By Lindsay Toler
By Chad Garrison
By Allison Babka
By Lindsay Toler
By Jake Rossen
By Lindsay Toler
By Kelsey McClure
By Lindsay Toler
Best Jam Band The SchwagThe Schwag is nothing short of a St. Louis institution. For thirteen years the band has played weekly local gigs, as well as countless dates around the country. They don't play "Free Bird," but they play just about everything else. Like the band they strive to emulate, they don't make up a set list before taking the stage but instead keep a master list of song possibilities onstage and rely on the all-too-eager audience for the power of suggestion. The idea is to create a totally different Schwag show every time, and they're not joking around with this ambition: The past four set lists from their weekly Tuesday-night gig at Cicero's are always taped to the wall, and even the most discerning Deadheads should be impressed by their variety. You'll get a stellar "Sugar Magnolia" and "China Cat Sunflower," just not every week.
When Jerry Garcia died in 1995, things became more serious for the Schwag. Instead of being emulators they became torchbearers, and they take seriously the role of keeping the vibe alive. With a catalog of more than 200 songs at their disposal, keeping things lively and interesting without being repetitive isn't hard to do. Though the lineup has changed over the years -- older St. Louisans will surely remember Blue Dixie and the Kind, both of which have shared members with the Schwag -- the goal has remained the same. That goal was solidified in 1997 with the first-ever Schwagstock, a weekend-long camping festival featuring music from the Schwag and support from other like-minded local and regional acts. Eight years later, the Schwagstock tradition is still going strong, with at least one event per month during summers at Camp Zoë in Salem, Missouri.
So why with all the goodness do they call themselves the Schwag? Why not the Headies or the White Rhinos or the Mango Skunks? Sure, we'd all rather have dank, but when it comes right down to it, we'll take whatever gets us off. And in St. Louis, that's the Schwag. -- Jess Minnen
Best Jazz Dave stone trioWith the recent emergence of St. Louis vocalist Erin Bode as a rising star on the international jazz scene, complete with attendant publicity in the Wall Street Journal and various slick music magazines, you might think the talented Ms. Bode would be a lock in this year's RFT music poll, too -- but you'd be wrong.
See, St. Louis music fans aren't about to let any highfalutin media types from somewhere else tell them what's what. And so, in the "best jazz" category for 2005, the lock apparently belongs once again to a laconic young saxophonist little known outside St. Louis, yet beloved by RFT music poll voters: The Dave Stone Trio has won yet again.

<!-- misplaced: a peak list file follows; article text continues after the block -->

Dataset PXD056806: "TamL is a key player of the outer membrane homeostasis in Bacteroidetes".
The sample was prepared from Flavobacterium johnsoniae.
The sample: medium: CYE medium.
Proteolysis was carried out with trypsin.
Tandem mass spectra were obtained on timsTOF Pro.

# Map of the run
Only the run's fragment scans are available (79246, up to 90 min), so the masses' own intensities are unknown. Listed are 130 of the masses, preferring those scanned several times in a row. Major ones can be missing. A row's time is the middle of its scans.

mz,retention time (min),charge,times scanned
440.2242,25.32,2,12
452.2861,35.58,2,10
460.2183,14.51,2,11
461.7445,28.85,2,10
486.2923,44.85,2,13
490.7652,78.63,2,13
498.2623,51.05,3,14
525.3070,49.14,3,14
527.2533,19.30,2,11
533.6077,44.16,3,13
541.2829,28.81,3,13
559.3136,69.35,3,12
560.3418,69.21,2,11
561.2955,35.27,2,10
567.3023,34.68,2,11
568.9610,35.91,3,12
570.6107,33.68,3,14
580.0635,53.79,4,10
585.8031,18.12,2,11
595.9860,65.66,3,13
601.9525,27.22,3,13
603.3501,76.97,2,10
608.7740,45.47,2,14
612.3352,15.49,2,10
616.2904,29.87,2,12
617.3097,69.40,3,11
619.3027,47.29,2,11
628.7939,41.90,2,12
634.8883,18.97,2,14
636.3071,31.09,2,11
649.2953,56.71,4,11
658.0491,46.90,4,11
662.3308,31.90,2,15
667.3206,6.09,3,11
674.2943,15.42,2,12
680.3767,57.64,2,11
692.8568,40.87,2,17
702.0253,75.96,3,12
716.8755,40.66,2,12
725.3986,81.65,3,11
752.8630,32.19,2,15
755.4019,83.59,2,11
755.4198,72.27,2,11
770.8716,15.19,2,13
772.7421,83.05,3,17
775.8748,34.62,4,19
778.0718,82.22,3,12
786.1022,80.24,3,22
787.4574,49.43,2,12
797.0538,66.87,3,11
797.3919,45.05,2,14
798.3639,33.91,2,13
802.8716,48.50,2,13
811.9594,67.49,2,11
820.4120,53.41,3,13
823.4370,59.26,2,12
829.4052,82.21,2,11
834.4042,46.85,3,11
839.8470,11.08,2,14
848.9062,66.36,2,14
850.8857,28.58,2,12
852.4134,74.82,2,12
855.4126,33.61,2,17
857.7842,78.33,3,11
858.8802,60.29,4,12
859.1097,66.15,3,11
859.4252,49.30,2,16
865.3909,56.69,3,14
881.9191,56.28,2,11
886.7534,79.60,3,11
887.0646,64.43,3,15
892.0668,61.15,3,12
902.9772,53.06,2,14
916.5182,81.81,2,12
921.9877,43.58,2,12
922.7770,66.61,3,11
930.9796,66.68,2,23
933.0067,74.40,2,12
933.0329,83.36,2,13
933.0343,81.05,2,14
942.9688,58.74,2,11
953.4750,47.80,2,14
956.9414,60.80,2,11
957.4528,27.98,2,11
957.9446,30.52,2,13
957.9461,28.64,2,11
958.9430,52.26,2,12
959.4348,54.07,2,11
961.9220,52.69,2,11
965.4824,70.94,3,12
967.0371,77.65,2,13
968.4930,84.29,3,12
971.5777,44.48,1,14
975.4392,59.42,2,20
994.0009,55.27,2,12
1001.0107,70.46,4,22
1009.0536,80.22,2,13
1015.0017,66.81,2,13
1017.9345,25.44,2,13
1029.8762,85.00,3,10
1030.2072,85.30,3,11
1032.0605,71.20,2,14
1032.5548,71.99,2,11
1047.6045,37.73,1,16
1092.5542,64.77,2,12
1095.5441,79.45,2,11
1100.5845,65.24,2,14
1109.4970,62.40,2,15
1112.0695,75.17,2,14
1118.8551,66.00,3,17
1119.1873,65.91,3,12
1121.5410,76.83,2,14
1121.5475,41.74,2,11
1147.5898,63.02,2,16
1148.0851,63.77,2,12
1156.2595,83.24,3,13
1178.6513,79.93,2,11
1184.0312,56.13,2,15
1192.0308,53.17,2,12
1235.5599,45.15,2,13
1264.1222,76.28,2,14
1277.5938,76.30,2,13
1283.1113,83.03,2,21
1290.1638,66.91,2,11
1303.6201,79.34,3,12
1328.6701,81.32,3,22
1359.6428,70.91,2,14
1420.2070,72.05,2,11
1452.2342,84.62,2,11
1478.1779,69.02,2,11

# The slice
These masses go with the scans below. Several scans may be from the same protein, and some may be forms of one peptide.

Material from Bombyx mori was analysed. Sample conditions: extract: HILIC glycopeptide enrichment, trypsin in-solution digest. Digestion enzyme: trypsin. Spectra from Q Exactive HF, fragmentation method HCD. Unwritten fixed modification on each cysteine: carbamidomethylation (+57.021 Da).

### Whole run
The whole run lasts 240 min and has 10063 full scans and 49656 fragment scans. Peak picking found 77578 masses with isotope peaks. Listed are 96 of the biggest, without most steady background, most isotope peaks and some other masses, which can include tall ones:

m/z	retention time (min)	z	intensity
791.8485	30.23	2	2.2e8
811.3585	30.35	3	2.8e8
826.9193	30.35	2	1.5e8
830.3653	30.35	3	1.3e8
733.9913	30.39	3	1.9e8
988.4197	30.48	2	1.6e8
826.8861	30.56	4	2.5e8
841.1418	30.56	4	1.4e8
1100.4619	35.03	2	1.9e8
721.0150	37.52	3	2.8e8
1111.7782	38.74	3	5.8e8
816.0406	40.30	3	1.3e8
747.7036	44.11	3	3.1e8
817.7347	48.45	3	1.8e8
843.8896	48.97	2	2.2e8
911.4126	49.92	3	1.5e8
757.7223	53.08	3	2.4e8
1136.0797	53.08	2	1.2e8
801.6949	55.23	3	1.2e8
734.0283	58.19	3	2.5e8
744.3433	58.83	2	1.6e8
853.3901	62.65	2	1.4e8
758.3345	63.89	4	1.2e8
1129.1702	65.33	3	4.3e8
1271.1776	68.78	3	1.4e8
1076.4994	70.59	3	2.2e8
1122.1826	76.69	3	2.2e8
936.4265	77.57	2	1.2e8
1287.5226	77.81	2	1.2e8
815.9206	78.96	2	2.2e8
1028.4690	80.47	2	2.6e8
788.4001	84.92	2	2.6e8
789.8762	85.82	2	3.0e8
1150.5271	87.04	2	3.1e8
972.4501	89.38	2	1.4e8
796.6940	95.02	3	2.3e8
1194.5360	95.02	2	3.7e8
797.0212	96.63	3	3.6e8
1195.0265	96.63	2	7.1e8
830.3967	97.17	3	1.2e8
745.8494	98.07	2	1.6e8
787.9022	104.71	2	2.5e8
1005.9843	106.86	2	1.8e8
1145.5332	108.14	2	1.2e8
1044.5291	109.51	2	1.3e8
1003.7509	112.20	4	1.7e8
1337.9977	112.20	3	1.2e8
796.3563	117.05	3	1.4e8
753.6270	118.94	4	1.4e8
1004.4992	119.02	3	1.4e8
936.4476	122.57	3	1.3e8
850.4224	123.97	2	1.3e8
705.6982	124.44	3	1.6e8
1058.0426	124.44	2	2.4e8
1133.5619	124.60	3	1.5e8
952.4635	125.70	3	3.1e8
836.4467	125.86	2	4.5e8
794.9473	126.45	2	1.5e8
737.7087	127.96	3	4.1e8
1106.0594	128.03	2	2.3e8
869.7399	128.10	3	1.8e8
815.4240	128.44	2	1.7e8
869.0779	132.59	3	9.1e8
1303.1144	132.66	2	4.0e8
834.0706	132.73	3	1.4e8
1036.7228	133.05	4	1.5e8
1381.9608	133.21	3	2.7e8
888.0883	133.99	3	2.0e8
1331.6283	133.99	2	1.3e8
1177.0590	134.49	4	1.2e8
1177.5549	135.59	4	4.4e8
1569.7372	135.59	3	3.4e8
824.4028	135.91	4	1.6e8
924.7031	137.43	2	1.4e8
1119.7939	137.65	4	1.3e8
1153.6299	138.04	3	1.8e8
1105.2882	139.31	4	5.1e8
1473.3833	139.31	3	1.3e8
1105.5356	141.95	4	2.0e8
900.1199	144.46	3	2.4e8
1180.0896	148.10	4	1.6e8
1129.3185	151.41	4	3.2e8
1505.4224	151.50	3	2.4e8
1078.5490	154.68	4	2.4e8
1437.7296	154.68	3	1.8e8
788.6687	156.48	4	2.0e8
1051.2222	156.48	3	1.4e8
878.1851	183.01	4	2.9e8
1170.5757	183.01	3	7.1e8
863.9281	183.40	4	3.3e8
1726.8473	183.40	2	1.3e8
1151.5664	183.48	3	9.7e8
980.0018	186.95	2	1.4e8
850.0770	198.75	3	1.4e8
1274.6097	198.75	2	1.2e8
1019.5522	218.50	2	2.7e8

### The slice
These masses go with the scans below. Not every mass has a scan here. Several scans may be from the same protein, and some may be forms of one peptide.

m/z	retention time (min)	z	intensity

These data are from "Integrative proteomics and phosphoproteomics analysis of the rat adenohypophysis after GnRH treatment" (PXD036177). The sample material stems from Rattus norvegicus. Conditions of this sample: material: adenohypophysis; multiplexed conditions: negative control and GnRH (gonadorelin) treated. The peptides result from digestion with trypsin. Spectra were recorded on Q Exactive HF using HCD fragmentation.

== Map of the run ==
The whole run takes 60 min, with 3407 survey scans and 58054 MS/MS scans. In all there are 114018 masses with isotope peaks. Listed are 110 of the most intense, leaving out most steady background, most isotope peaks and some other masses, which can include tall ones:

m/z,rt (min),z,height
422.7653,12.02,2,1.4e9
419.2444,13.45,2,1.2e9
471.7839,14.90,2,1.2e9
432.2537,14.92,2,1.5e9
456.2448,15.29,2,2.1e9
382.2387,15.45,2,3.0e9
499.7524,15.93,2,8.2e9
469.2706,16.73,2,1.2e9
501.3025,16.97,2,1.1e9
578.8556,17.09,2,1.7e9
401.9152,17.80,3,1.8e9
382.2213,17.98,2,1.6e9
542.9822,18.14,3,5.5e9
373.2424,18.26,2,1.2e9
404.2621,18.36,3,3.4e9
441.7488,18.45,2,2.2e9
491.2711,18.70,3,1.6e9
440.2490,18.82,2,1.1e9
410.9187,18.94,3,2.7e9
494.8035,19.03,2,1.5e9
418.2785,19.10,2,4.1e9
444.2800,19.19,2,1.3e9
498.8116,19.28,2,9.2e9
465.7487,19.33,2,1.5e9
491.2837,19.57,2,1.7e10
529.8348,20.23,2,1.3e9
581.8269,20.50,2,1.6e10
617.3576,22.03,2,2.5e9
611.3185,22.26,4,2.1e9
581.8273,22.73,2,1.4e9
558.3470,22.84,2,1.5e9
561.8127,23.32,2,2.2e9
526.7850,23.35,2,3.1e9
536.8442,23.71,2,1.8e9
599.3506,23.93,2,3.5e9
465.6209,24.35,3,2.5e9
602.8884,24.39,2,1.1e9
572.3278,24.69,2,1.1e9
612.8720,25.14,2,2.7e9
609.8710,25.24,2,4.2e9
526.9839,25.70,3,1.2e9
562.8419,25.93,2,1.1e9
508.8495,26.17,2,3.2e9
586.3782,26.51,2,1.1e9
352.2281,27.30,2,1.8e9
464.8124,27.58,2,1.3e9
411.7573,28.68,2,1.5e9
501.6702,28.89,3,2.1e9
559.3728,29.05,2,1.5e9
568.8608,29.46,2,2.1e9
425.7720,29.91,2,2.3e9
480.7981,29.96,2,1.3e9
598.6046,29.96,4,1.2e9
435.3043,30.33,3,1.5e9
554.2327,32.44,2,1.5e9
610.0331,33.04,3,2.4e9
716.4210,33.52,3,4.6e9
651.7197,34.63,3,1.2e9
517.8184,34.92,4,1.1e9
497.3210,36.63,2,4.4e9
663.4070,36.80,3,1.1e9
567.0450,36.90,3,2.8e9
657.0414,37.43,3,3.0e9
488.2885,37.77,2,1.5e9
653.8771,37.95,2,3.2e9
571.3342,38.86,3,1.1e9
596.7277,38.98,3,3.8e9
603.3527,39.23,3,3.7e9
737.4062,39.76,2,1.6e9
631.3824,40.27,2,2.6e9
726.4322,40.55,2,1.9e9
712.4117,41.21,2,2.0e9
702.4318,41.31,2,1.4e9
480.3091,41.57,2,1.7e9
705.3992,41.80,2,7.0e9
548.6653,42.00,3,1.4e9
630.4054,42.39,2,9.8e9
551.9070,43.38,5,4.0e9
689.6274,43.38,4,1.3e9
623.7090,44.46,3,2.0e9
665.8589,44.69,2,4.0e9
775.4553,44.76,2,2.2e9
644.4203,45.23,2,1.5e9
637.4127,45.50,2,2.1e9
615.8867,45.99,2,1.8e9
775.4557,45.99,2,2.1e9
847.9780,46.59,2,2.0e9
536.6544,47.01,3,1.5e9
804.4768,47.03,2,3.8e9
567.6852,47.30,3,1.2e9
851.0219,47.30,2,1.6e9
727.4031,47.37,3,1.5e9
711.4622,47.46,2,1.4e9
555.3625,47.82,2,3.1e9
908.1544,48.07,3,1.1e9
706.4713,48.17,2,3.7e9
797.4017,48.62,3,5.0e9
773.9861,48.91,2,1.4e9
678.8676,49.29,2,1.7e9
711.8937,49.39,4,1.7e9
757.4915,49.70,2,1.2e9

Stone's steady Friday-night gig at Mangia Italiano undoubtedly helps him maintain top-of-mind awareness among younger listeners who frequent the South Grand area, but those votes alone wouldn't necessarily be enough to put him over the top. Fact is, Stone has matured significantly as a musician since he first began showing up in our poll results in the mid-'90s. He's greatly expanded his repertoire, developed and deepened his timbral resources, gained confidence and learned how to play within the changes as creatively as he plays outside them.
Writing about one of his past Music Award wins, at least one former RFT writer predicted massively great things for Stone, even implying that history will rank him alongside Miles Davis as one of the greatest jazzmen St. Louis has ever produced. Then and now, that seemed hyperbolic. But while it may be premature to compare Stone with the all-time greats, there's no doubt he's already made a lasting impression on RFT readers, and with any luck he'll continue to impress listeners for many years to come. -- Dean C. Minderman
Best Live Dance/Electronic Femme FatalitySometimes the worst thing one can say about a band is that they get by on attitude. In the case of this year's best Live Dance/Electronic winners, Femme Fatality, it might be the best thing to say about them. What else but attitude can make a band start twenty minutes late at their showcase, leaving the audience to stare at a blank projection screen and suffer through Justin Timberlake's "Cry Me a River" -- then make that same audience love them just by walking onstage to dis the venue where they've been assigned to play? What else but attitude can lead two young upstarts to air a very public beef with St. Louis scene stalwarts Riddle of Steel (see either group's STLPunk.com page for the very funny back-and-forth) and come out more popular than before?
Much like the Faint, Femme Fatality play retro synth-dance punk with a heavy visual element to their live show -- handheld red lights, film clips, etc. But unlike the Faint, Monanani Palermo and Octavia Leito know it's better not to act like they're playing all the instruments when it's obvious they're not, instead working the crowd into a frothy, rabid, dancing mess by flirting, threatening and goading.
Femme Fatality's critics could say the whole dance-punk thing is so over, could make fun of their Hives-like matching outfits or their perfectly styled hair. But to do so would miss the point. It's fun to dance, and Femme Fatality can instantly turn a crowd of shoe-gazing hipsters into an enthusiastic club crowd. It's hard to intellectualize why you might not like a band when you're moving your feet. -- Travis Petersen